Genotyping and CFHR1/CFHR3 copy number

The genotyping results for CD46 and CFH susceptibility factors are shown in Table 3. Of the affected persons (III:6, IV:5, and V:4), 2 were heterozygous for the at-risk G allele of CD46 −652A > G (rs2796267) and one was homozygous; 2 were heterozygous for the at-risk G allele of CD46 −366A > G (rs2796268) and 2 were heterozygous for the at-risk C allele of CD46 c.4070 T > C (rs7144). From these results, we inferred that 2 of the 3 affected persons in the family (III:6 and V:4) were heterozygous for the at-risk CD46 haplotype, CD46GGAAC. Of the unaffected persons who carry the CFH/CFHR3 hybrid gene (III:2, III:7, III:9, and IV:6), 3 were heterozygous for the at-risk G allele of CD46 −652A > G (rs2796267), one was heterozygous for the at-risk G allele of CD46 −366A > G (rs2796268), and one was heterozygous for the at-risk C allele of CD46 c.4070 T > C (rs7144). From these results, we inferred that one (III:7) of the 4 unaffected persons carrying the CFH/CFHR3 hybrid gene in the family was heterozygous for the at-risk CD46 haplotype, CD46GGAAC. Of the affected persons (III:6, IV:5, and V:4), 2 were heterozygous for the at-risk T allele of CFH −331C > T (rs3753394) and one was homozygous; one was heterozygous and 2 were homozygous for the at-risk G allele of CFH c.184G > A; one was heterozygous for the at-risk T allele of CFH c.1204C > T; p.His402Tyr (rs1061170) and 2 were homozygous; 2 were heterozygous for the at-risk G allele of CFH c.2016A > G; p.Gln672Gln (rs3753396) and one was homozygous; 2 were heterozygous for the at-risk T allele of CFH c.2808G > T;p.Glu936Asp (rs1065489) and one was homozygous. From these results, we inferred that one of the affected persons (IV:5) was homozygous for the CFH haplotype, CFHTGTGGT (also known as the CFH-H3), which is associated with an increased risk of aHUS22 and the other 2 (III:6 and V:4) were heterozygous. Of the unaffected persons who carry the CFH/CFHR3 hybrid gene (III:2, III:7, III:9, and IV:6), all were heterozygous for the at-risk T allele of CFH −331C > T (rs3753394); one was heterozygous and 3 were homozygous for the at-risk G allele of CFH c.184G > A; 3 were heterozygous for the at-risk T allele of CFH c.1204C > T; p.His402Tyr (rs1061170) and one was homozygous; all 4 were heterozygous for the at-risk G allele of CFH c.2016A > G; p.Gln672Gln (rs3753396); all 4 were heterozygous for the at-risk T allele of CFH c.2808G > T;p.Glu936Asp (rs1065489). From these results, we inferred that all of the 4 unaffected persons carrying the CFH/CFHR3 hybrid gene in the family were heterozygous for CFHTGTGGT.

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Table 3

CD46/CFH susceptibility factors and CFHR1/CFHR3 copy number in the affected persons (III:6, IV:5, and V:4) and the unaffected carriers (III:2, III:7, III:9, and IV:6) of the CFH/CFHR3 hybrid gene

All the affected persons and unaffected carriers had 2 copies of CFHR1 and CFHR3. However, one copy of CFHR3 is incorporated into the CFH/CFHR3 hybrid gene.

Discussion

In this study, we have found in a family where 3 persons have been affected by aHUS that a deletion extending from CFH intron 22 to the 5′ region of CFHR3 has resulted in the formation of a novel CFH/CFHR3 hybrid gene. Furthermore, we have shown that this deletion has arisen in an NAHR-independent manner. The finding of microhomologous sequences flanking the deletion breakpoints suggests that the underlying mechanism is MMEJ, a process characterized by erroneous repair of DNA double-strand breaks.12 This has been described previously for other human Mendelian diseases, including cystic fibrosis23 and Krabbe disease.24 That it should be seen in aHUS is not unexpected in view of the macrohomology and microhomology found in the segment of chromosome 1 containing the genes for fH and the 5 fH-related proteins. We use the term macrohomology to describe the duplicated segments (also known as low copy repeats that are characteristic of this region of chromosome 1). By microhomology, we are referring to the 4- to 25-bp homologous sequences that are used to repair double-strand DNA breaks. Wherever there are duplicated segments, it is probable that within the segments there will be such small homologous sequences.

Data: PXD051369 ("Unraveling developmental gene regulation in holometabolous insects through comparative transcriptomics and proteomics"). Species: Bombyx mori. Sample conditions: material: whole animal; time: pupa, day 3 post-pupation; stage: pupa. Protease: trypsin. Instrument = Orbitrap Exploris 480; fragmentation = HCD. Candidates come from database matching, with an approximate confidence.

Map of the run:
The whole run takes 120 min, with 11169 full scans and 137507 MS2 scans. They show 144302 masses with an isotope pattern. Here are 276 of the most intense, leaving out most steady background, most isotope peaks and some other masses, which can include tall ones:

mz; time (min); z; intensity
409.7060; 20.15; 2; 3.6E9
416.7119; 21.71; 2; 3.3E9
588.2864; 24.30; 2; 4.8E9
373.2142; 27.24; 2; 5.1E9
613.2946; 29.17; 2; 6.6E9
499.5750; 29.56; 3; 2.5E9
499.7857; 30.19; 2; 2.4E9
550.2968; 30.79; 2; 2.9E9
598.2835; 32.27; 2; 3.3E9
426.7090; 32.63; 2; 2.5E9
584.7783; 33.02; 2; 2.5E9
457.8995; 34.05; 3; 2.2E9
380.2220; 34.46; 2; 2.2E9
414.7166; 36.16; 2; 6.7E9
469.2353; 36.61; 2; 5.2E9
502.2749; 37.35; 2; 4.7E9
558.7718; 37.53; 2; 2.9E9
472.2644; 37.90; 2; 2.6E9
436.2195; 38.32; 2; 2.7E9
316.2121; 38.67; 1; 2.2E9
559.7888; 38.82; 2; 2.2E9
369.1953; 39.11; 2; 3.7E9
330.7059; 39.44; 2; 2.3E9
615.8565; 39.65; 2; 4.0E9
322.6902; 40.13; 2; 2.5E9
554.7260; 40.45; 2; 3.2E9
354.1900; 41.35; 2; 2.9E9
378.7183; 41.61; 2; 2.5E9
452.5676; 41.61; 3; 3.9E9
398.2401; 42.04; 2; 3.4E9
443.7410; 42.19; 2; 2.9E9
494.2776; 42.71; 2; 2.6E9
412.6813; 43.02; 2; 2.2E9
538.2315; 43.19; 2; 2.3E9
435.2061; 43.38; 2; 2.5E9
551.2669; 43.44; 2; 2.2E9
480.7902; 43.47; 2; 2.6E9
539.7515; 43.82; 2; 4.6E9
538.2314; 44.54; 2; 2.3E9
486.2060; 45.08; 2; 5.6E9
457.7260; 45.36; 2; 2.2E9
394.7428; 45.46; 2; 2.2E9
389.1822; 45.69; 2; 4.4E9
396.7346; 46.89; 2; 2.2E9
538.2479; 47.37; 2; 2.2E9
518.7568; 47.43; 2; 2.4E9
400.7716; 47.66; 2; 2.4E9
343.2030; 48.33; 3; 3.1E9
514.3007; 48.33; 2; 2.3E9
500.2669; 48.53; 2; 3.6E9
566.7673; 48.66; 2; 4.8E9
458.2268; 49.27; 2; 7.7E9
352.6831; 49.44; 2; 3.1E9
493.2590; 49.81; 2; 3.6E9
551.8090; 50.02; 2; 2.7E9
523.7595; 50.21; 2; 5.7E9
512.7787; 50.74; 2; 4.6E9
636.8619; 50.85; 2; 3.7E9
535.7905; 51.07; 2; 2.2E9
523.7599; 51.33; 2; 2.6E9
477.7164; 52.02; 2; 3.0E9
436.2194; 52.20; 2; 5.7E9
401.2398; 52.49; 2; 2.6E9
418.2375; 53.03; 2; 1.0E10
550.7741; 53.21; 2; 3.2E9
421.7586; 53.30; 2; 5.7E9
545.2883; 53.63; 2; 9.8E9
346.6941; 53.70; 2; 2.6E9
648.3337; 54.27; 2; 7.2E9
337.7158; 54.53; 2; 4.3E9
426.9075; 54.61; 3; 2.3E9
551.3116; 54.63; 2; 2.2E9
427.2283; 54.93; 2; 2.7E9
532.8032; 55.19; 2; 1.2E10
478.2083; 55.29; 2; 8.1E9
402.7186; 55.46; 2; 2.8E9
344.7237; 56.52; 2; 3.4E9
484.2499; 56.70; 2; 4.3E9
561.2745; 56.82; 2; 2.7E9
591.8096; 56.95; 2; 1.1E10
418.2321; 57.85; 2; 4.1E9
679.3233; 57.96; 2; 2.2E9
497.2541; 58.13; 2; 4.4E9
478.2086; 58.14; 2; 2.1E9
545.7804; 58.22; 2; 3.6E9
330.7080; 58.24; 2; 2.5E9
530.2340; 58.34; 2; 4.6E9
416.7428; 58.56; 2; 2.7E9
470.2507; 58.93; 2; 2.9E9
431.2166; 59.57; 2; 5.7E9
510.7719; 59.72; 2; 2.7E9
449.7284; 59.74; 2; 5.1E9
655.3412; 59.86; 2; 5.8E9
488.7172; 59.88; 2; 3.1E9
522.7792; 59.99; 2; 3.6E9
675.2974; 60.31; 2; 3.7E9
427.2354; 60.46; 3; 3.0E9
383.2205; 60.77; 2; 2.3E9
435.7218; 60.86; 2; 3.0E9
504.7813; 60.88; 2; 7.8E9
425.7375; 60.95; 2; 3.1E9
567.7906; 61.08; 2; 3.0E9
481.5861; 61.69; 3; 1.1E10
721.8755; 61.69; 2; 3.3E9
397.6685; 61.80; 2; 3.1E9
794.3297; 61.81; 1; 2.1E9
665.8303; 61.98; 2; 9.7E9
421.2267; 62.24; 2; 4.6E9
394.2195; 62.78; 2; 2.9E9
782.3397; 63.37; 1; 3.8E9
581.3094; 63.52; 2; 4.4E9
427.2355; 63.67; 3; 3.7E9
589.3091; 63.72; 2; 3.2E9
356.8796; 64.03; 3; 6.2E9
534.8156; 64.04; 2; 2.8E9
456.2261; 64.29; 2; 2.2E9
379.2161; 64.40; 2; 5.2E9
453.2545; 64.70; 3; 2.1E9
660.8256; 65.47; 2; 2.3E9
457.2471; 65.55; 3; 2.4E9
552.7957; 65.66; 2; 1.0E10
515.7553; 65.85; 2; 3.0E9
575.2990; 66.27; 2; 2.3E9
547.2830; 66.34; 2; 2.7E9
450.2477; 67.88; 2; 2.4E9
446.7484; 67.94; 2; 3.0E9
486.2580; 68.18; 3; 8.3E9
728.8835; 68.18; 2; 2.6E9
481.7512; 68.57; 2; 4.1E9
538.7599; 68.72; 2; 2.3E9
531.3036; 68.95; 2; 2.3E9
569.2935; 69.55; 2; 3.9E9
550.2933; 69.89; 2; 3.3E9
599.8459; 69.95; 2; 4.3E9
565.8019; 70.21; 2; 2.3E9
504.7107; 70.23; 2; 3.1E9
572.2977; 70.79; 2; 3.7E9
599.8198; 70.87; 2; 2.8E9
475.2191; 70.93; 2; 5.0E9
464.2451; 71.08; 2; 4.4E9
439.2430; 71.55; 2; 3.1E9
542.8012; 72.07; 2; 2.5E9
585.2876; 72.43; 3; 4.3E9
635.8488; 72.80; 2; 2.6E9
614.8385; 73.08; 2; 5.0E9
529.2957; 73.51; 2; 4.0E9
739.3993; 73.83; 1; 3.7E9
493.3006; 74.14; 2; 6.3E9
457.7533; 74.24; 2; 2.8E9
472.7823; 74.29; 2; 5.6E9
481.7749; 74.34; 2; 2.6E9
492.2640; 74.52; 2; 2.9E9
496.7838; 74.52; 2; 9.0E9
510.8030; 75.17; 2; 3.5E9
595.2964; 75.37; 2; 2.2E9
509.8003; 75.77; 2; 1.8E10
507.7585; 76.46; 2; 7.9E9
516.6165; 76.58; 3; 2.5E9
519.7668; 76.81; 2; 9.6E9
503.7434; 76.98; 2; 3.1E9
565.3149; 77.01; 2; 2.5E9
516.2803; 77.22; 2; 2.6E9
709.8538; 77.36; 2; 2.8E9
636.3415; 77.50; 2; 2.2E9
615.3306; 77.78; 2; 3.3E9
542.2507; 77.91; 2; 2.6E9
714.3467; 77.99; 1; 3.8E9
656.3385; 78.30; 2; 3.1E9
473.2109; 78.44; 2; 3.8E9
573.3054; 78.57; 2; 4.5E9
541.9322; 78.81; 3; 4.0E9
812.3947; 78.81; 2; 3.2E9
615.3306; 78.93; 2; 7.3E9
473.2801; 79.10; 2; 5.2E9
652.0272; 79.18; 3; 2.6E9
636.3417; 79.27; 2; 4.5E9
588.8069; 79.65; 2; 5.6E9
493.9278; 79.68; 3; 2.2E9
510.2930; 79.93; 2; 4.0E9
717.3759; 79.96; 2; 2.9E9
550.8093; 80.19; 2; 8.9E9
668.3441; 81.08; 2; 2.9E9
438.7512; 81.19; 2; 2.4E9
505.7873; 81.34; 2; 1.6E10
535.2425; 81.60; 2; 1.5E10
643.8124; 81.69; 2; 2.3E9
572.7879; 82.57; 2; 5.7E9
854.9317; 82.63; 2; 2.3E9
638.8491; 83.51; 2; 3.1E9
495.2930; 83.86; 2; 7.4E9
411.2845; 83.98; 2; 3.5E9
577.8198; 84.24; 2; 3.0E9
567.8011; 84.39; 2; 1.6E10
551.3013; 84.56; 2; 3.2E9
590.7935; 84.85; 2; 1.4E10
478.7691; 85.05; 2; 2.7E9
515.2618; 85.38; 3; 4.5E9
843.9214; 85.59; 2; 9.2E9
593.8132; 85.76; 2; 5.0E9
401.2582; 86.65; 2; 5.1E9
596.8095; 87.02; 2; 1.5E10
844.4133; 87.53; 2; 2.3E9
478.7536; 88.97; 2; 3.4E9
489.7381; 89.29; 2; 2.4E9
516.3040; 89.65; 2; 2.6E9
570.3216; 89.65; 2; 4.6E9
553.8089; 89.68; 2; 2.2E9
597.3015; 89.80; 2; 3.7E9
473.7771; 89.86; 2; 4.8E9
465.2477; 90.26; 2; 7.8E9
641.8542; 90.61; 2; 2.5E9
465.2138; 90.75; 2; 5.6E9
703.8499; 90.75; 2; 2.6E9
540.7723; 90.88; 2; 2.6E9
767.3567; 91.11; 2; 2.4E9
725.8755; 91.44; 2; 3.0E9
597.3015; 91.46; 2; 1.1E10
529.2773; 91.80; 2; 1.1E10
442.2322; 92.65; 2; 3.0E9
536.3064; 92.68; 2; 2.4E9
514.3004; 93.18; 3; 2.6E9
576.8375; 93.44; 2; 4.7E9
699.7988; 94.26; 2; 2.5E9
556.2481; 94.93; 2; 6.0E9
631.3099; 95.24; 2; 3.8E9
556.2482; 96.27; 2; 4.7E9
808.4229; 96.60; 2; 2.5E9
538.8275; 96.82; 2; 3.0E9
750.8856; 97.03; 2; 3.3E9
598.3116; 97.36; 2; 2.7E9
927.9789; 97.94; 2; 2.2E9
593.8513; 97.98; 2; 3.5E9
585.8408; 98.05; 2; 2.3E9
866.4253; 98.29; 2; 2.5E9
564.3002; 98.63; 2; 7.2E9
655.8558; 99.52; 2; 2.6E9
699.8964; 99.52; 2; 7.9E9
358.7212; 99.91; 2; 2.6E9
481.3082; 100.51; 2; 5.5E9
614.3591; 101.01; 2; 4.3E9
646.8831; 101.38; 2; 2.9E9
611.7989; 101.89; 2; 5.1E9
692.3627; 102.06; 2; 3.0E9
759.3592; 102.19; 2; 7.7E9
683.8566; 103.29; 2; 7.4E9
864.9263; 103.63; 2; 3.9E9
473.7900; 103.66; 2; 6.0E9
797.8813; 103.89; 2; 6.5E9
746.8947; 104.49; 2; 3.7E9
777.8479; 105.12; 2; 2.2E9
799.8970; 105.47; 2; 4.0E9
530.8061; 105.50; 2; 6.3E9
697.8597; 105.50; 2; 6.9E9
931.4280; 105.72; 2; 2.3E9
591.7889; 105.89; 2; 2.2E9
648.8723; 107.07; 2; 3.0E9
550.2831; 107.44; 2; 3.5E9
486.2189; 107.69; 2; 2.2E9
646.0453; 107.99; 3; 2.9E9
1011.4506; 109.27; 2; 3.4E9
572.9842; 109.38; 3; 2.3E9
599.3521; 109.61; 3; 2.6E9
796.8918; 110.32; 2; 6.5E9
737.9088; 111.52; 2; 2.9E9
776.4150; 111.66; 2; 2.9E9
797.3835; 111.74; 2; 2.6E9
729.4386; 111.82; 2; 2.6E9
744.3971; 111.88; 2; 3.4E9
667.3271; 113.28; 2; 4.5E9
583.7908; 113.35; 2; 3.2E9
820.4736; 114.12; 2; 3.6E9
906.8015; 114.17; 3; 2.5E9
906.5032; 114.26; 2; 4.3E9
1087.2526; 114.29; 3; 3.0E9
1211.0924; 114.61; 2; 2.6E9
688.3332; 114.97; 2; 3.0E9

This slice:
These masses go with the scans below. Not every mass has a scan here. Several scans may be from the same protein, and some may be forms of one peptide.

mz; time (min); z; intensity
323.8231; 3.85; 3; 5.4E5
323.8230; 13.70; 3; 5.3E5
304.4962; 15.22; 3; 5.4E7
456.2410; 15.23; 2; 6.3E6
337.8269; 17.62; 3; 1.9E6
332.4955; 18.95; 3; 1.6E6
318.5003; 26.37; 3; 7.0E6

We have shown that the protein product of this gene, a 24-SCR protein, is secreted, albeit at slightly lower levels than wild-type fH. We have found that decay accelerating and cofactor activities of this protein were maintained in the fluid phase but were significantly impaired in cell-based assays. We have shown that this is secondary to a profound impairment of the function of the recognition domain whereby SCR 20 of fH has been replaced by SCRs 1 to 5 of CFHR3. Impaired function on the cell surface implies that fH cannot orient correctly on C3b to mediate decay and cofactor activity. Binding of SCRs 1 and 4 to known sites on C3b is crucial for both activities.2527 The remainder of the fH loops back enabling SCR 19 to bind to the C3dg domain (supplemental Figure 4A),28,29 SCR 7/SCR 20 to anchor fH to the surface, and SCR20 to bind to an additional C3d.30 That fH/CFHR3 bound better to heparin than did native fH implies that binding through SCRs 7 and 21 (equivalent to SCR2 of CFHR3) overcame the loss of binding mediated by fH SCR20.31,32 Despite this, the loss of function suggests that SCRs 1 to 4 of fH/CFHR3 do not bind correctly on the surface of C3b. It is possible that SCRs 23 and 24 of fH/CFHR3 (equivalent to SCRs 4 and 5 of CFHR3) compete with, or dislocate, SCR4 from its critical binding site on C3b (supplemental Figure 4B), either directly or because of the extra length of the molecule stretching away from C3b. The glycosaminoglycan-binding site in the CFHR3 domain may additionally interfere with correct orientation of SCRs 1 to 4 on C3b by fixing the conformation of fH/CFHR3 on the surface. Hence, the carboxy-terminal domains of fH/CFHR3 may act as an “internal competitive inhibitor ” preventing correct function of the amino-terminal domains within the mutant protein. In the presence of wild-type fH, fH/CFHR3 may also exert a dominant negative effect, preventing the normal protein from locating to the surface by competing directly with its amino-terminal C3b-binding domains. The results of this study, therefore, provide a unique insight into the mechanisms by which fH regulates complement at the cell surface.